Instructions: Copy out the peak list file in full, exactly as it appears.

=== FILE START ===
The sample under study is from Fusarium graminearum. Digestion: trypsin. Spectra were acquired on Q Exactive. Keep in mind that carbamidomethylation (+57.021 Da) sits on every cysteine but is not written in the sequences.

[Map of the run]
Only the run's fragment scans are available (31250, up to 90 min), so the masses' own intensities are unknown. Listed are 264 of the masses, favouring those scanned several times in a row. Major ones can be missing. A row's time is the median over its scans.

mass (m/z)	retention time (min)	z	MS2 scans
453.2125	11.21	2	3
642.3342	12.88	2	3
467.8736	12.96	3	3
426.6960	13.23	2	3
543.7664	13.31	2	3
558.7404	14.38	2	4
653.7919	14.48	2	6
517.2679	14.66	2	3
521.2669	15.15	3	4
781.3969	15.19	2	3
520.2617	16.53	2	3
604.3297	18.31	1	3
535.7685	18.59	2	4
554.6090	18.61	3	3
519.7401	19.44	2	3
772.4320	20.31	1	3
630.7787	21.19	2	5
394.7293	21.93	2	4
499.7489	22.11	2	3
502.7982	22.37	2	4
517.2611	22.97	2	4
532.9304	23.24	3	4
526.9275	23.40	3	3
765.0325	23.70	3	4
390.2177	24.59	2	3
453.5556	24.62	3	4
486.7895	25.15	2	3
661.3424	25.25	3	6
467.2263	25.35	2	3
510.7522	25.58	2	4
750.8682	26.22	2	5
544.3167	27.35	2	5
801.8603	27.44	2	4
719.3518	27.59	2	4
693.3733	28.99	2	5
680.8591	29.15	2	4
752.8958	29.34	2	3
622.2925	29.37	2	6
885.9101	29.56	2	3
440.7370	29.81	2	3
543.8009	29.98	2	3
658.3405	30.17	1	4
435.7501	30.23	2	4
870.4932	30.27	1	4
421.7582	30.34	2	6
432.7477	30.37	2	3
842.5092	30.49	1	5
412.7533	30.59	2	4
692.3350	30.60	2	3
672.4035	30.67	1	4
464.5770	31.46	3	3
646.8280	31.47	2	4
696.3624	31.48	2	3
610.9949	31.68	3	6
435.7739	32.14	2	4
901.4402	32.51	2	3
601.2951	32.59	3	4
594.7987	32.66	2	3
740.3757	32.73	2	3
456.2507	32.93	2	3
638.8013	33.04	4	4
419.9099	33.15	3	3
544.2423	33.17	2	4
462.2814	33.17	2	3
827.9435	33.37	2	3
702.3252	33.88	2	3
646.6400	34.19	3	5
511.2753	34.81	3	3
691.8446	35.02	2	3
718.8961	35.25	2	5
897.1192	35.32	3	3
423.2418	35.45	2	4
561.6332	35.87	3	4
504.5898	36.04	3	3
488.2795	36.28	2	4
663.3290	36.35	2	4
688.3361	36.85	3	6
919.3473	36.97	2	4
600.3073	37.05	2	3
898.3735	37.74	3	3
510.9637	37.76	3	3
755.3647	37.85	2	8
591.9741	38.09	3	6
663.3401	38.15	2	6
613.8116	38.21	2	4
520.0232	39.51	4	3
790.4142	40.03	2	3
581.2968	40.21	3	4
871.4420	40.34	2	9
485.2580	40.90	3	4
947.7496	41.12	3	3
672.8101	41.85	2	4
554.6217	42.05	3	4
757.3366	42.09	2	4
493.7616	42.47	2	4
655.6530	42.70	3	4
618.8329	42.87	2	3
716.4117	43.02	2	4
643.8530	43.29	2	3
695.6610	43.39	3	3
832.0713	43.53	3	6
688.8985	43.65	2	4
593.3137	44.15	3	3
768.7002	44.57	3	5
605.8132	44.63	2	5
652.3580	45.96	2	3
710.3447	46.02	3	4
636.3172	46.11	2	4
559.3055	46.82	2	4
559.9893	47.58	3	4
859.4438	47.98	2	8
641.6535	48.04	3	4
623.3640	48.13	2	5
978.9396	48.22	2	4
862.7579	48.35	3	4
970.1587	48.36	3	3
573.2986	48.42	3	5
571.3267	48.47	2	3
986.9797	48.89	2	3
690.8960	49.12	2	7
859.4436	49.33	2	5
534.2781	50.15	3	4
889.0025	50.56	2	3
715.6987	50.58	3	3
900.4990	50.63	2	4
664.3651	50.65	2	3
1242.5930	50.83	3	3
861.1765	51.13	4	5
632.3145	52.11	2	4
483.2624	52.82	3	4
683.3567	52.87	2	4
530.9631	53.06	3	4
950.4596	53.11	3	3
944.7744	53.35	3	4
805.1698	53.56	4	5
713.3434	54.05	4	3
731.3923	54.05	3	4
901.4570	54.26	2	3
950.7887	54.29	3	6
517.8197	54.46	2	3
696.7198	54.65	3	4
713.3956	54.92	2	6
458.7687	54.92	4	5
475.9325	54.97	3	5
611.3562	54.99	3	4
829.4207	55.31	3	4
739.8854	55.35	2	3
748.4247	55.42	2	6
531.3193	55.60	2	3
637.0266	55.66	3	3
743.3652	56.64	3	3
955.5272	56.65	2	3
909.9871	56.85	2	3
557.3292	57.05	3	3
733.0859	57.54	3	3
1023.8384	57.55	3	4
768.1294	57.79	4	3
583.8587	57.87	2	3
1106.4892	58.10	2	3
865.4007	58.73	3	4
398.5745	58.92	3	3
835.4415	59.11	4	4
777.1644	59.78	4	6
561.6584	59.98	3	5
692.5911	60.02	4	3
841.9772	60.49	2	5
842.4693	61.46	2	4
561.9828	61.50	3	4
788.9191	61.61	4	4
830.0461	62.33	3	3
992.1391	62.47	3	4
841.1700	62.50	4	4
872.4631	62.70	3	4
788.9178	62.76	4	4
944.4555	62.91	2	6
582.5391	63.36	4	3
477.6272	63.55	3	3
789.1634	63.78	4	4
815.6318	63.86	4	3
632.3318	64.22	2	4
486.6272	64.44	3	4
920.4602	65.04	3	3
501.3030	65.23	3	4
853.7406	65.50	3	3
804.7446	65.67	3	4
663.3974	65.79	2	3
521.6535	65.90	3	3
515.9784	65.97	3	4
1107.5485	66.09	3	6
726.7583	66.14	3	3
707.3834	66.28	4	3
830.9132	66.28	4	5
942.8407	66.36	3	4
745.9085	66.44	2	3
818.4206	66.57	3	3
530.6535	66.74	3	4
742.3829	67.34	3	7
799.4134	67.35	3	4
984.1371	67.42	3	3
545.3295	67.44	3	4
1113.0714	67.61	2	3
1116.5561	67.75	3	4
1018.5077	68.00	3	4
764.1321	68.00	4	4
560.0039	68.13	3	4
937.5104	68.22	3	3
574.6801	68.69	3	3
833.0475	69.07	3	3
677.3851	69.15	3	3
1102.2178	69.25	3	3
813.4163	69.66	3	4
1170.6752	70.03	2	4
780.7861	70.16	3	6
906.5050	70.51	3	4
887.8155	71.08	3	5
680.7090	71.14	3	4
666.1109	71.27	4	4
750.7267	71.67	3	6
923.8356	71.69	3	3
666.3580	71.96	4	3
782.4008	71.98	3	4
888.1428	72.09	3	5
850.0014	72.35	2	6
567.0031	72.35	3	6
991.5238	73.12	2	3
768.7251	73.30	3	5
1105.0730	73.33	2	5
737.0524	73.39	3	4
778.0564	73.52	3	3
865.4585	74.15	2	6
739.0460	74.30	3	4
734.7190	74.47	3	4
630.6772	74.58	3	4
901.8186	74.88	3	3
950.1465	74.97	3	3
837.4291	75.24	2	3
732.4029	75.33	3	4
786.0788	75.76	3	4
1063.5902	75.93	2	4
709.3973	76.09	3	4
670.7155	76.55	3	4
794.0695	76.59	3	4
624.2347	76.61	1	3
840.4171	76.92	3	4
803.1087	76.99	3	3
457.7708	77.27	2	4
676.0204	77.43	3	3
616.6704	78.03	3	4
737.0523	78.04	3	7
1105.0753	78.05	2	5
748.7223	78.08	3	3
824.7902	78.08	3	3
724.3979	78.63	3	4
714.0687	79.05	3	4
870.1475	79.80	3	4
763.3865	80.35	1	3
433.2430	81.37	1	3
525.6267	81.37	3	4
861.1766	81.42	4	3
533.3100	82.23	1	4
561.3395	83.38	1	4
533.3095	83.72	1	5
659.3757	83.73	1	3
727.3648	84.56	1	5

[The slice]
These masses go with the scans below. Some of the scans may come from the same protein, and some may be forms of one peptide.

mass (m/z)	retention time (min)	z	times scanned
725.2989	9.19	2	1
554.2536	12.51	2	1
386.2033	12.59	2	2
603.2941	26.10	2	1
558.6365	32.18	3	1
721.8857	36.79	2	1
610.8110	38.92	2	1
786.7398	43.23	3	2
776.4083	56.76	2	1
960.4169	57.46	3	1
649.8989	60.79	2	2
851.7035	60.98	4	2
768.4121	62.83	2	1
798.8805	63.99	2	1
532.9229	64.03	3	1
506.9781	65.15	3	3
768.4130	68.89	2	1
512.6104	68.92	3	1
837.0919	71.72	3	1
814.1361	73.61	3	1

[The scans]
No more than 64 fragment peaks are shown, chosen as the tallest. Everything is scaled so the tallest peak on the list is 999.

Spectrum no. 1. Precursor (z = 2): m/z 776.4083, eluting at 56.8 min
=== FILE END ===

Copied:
The sample under study is from Fusarium graminearum. Digestion: trypsin. Spectra were acquired on Q Exactive. Keep in mind that carbamidomethylation (+57.021 Da) sits on every cysteine but is not written in the sequences.

[Map of the run]
Only the run's fragment scans are available (31250, up to 90 min), so the masses' own intensities are unknown. Listed are 264 of the masses, favouring those scanned several times in a row. Major ones can be missing. A row's time is the median over its scans.

mass (m/z)	retention time (min)	z	MS2 scans
453.2125	11.21	2	3
642.3342	12.88	2	3
467.8736	12.96	3	3
426.6960	13.23	2	3
543.7664	13.31	2	3
558.7404	14.38	2	4
653.7919	14.48	2	6
517.2679	14.66	2	3
521.2669	15.15	3	4
781.3969	15.19	2	3
520.2617	16.53	2	3
604.3297	18.31	1	3
535.7685	18.59	2	4
554.6090	18.61	3	3
519.7401	19.44	2	3
772.4320	20.31	1	3
630.7787	21.19	2	5
394.7293	21.93	2	4
499.7489	22.11	2	3
502.7982	22.37	2	4
517.2611	22.97	2	4
532.9304	23.24	3	4
526.9275	23.40	3	3
765.0325	23.70	3	4
390.2177	24.59	2	3
453.5556	24.62	3	4
486.7895	25.15	2	3
661.3424	25.25	3	6
467.2263	25.35	2	3
510.7522	25.58	2	4
750.8682	26.22	2	5
544.3167	27.35	2	5
801.8603	27.44	2	4
719.3518	27.59	2	4
693.3733	28.99	2	5
680.8591	29.15	2	4
752.8958	29.34	2	3
622.2925	29.37	2	6
885.9101	29.56	2	3
440.7370	29.81	2	3
543.8009	29.98	2	3
658.3405	30.17	1	4
435.7501	30.23	2	4
870.4932	30.27	1	4
421.7582	30.34	2	6
432.7477	30.37	2	3
842.5092	30.49	1	5
412.7533	30.59	2	4
692.3350	30.60	2	3
672.4035	30.67	1	4
464.5770	31.46	3	3
646.8280	31.47	2	4
696.3624	31.48	2	3
610.9949	31.68	3	6
435.7739	32.14	2	4
901.4402	32.51	2	3
601.2951	32.59	3	4
594.7987	32.66	2	3
740.3757	32.73	2	3
456.2507	32.93	2	3
638.8013	33.04	4	4
419.9099	33.15	3	3
544.2423	33.17	2	4
462.2814	33.17	2	3
827.9435	33.37	2	3
702.3252	33.88	2	3
646.6400	34.19	3	5
511.2753	34.81	3	3
691.8446	35.02	2	3
718.8961	35.25	2	5
897.1192	35.32	3	3
423.2418	35.45	2	4
561.6332	35.87	3	4
504.5898	36.04	3	3
488.2795	36.28	2	4
663.3290	36.35	2	4
688.3361	36.85	3	6
919.3473	36.97	2	4
600.3073	37.05	2	3
898.3735	37.74	3	3
510.9637	37.76	3	3
755.3647	37.85	2	8
591.9741	38.09	3	6
663.3401	38.15	2	6
613.8116	38.21	2	4
520.0232	39.51	4	3
790.4142	40.03	2	3
581.2968	40.21	3	4
871.4420	40.34	2	9
485.2580	40.90	3	4
947.7496	41.12	3	3
672.8101	41.85	2	4
554.6217	42.05	3	4
757.3366	42.09	2	4
493.7616	42.47	2	4
655.6530	42.70	3	4
618.8329	42.87	2	3
716.4117	43.02	2	4
643.8530	43.29	2	3
695.6610	43.39	3	3
832.0713	43.53	3	6
688.8985	43.65	2	4
593.3137	44.15	3	3
768.7002	44.57	3	5
605.8132	44.63	2	5
652.3580	45.96	2	3
710.3447	46.02	3	4
636.3172	46.11	2	4
559.3055	46.82	2	4
559.9893	47.58	3	4
859.4438	47.98	2	8
641.6535	48.04	3	4
623.3640	48.13	2	5
978.9396	48.22	2	4
862.7579	48.35	3	4
970.1587	48.36	3	3
573.2986	48.42	3	5
571.3267	48.47	2	3
986.9797	48.89	2	3
690.8960	49.12	2	7
859.4436	49.33	2	5
534.2781	50.15	3	4
889.0025	50.56	2	3
715.6987	50.58	3	3
900.4990	50.63	2	4
664.3651	50.65	2	3
1242.5930	50.83	3	3
861.1765	51.13	4	5
632.3145	52.11	2	4
483.2624	52.82	3	4
683.3567	52.87	2	4
530.9631	53.06	3	4
950.4596	53.11	3	3
944.7744	53.35	3	4
805.1698	53.56	4	5
713.3434	54.05	4	3
731.3923	54.05	3	4
901.4570	54.26	2	3
950.7887	54.29	3	6
517.8197	54.46	2	3
696.7198	54.65	3	4
713.3956	54.92	2	6
458.7687	54.92	4	5
475.9325	54.97	3	5
611.3562	54.99	3	4
829.4207	55.31	3	4
739.8854	55.35	2	3
748.4247	55.42	2	6
531.3193	55.60	2	3
637.0266	55.66	3	3
743.3652	56.64	3	3
955.5272	56.65	2	3
909.9871	56.85	2	3
557.3292	57.05	3	3
733.0859	57.54	3	3
1023.8384	57.55	3	4
768.1294	57.79	4	3
583.8587	57.87	2	3
1106.4892	58.10	2	3
865.4007	58.73	3	4
398.5745	58.92	3	3
835.4415	59.11	4	4
777.1644	59.78	4	6
561.6584	59.98	3	5
692.5911	60.02	4	3
841.9772	60.49	2	5
842.4693	61.46	2	4
561.9828	61.50	3	4
788.9191	61.61	4	4
830.0461	62.33	3	3
992.1391	62.47	3	4
841.1700	62.50	4	4
872.4631	62.70	3	4
788.9178	62.76	4	4
944.4555	62.91	2	6
582.5391	63.36	4	3
477.6272	63.55	3	3
789.1634	63.78	4	4
815.6318	63.86	4	3
632.3318	64.22	2	4
486.6272	64.44	3	4
920.4602	65.04	3	3
501.3030	65.23	3	4
853.7406	65.50	3	3
804.7446	65.67	3	4
663.3974	65.79	2	3
521.6535	65.90	3	3
515.9784	65.97	3	4
1107.5485	66.09	3	6
726.7583	66.14	3	3
707.3834	66.28	4	3
830.9132	66.28	4	5
942.8407	66.36	3	4
745.9085	66.44	2	3
818.4206	66.57	3	3
530.6535	66.74	3	4
742.3829	67.34	3	7
799.4134	67.35	3	4
984.1371	67.42	3	3
545.3295	67.44	3	4
1113.0714	67.61	2	3
1116.5561	67.75	3	4
1018.5077	68.00	3	4
764.1321	68.00	4	4
560.0039	68.13	3	4
937.5104	68.22	3	3
574.6801	68.69	3	3
833.0475	69.07	3	3
677.3851	69.15	3	3
1102.2178	69.25	3	3
813.4163	69.66	3	4
1170.6752	70.03	2	4
780.7861	70.16	3	6
906.5050	70.51	3	4
887.8155	71.08	3	5
680.7090	71.14	3	4
666.1109	71.27	4	4
750.7267	71.67	3	6
923.8356	71.69	3	3
666.3580	71.96	4	3
782.4008	71.98	3	4
888.1428	72.09	3	5
850.0014	72.35	2	6
567.0031	72.35	3	6
991.5238	73.12	2	3
768.7251	73.30	3	5
1105.0730	73.33	2	5
737.0524	73.39	3	4
778.0564	73.52	3	3
865.4585	74.15	2	6
739.0460	74.30	3	4
734.7190	74.47	3	4
630.6772	74.58	3	4
901.8186	74.88	3	3
950.1465	74.97	3	3
837.4291	75.24	2	3
732.4029	75.33	3	4
786.0788	75.76	3	4
1063.5902	75.93	2	4
709.3973	76.09	3	4
670.7155	76.55	3	4
794.0695	76.59	3	4
624.2347	76.61	1	3
840.4171	76.92	3	4
803.1087	76.99	3	3
457.7708	77.27	2	4
676.0204	77.43	3	3
616.6704	78.03	3	4
737.0523	78.04	3	7
1105.0753	78.05	2	5
748.7223	78.08	3	3
824.7902	78.08	3	3
724.3979	78.63	3	4
714.0687	79.05	3	4
870.1475	79.80	3	4
763.3865	80.35	1	3
433.2430	81.37	1	3
525.6267	81.37	3	4
861.1766	81.42	4	3
533.3100	82.23	1	4
561.3395	83.38	1	4
533.3095	83.72	1	5
659.3757	83.73	1	3
727.3648	84.56	1	5

[The slice]
These masses go with the scans below. Some of the scans may come from the same protein, and some may be forms of one peptide.

mass (m/z)	retention time (min)	z	times scanned
725.2989	9.19	2	1
554.2536	12.51	2	1
386.2033	12.59	2	2
603.2941	26.10	2	1
558.6365	32.18	3	1
721.8857	36.79	2	1
610.8110	38.92	2	1
786.7398	43.23	3	2
776.4083	56.76	2	1
960.4169	57.46	3	1
649.8989	60.79	2	2
851.7035	60.98	4	2
768.4121	62.83	2	1
798.8805	63.99	2	1
532.9229	64.03	3	1
506.9781	65.15	3	3
768.4130	68.89	2	1
512.6104	68.92	3	1
837.0919	71.72	3	1
814.1361	73.61	3	1

[The scans]
No more than 64 fragment peaks are shown, chosen as the tallest. Everything is scaled so the tallest peak on the list is 999.

Spectrum no. 1. Precursor (z = 2): m/z 776.4083, eluting at 56.8 min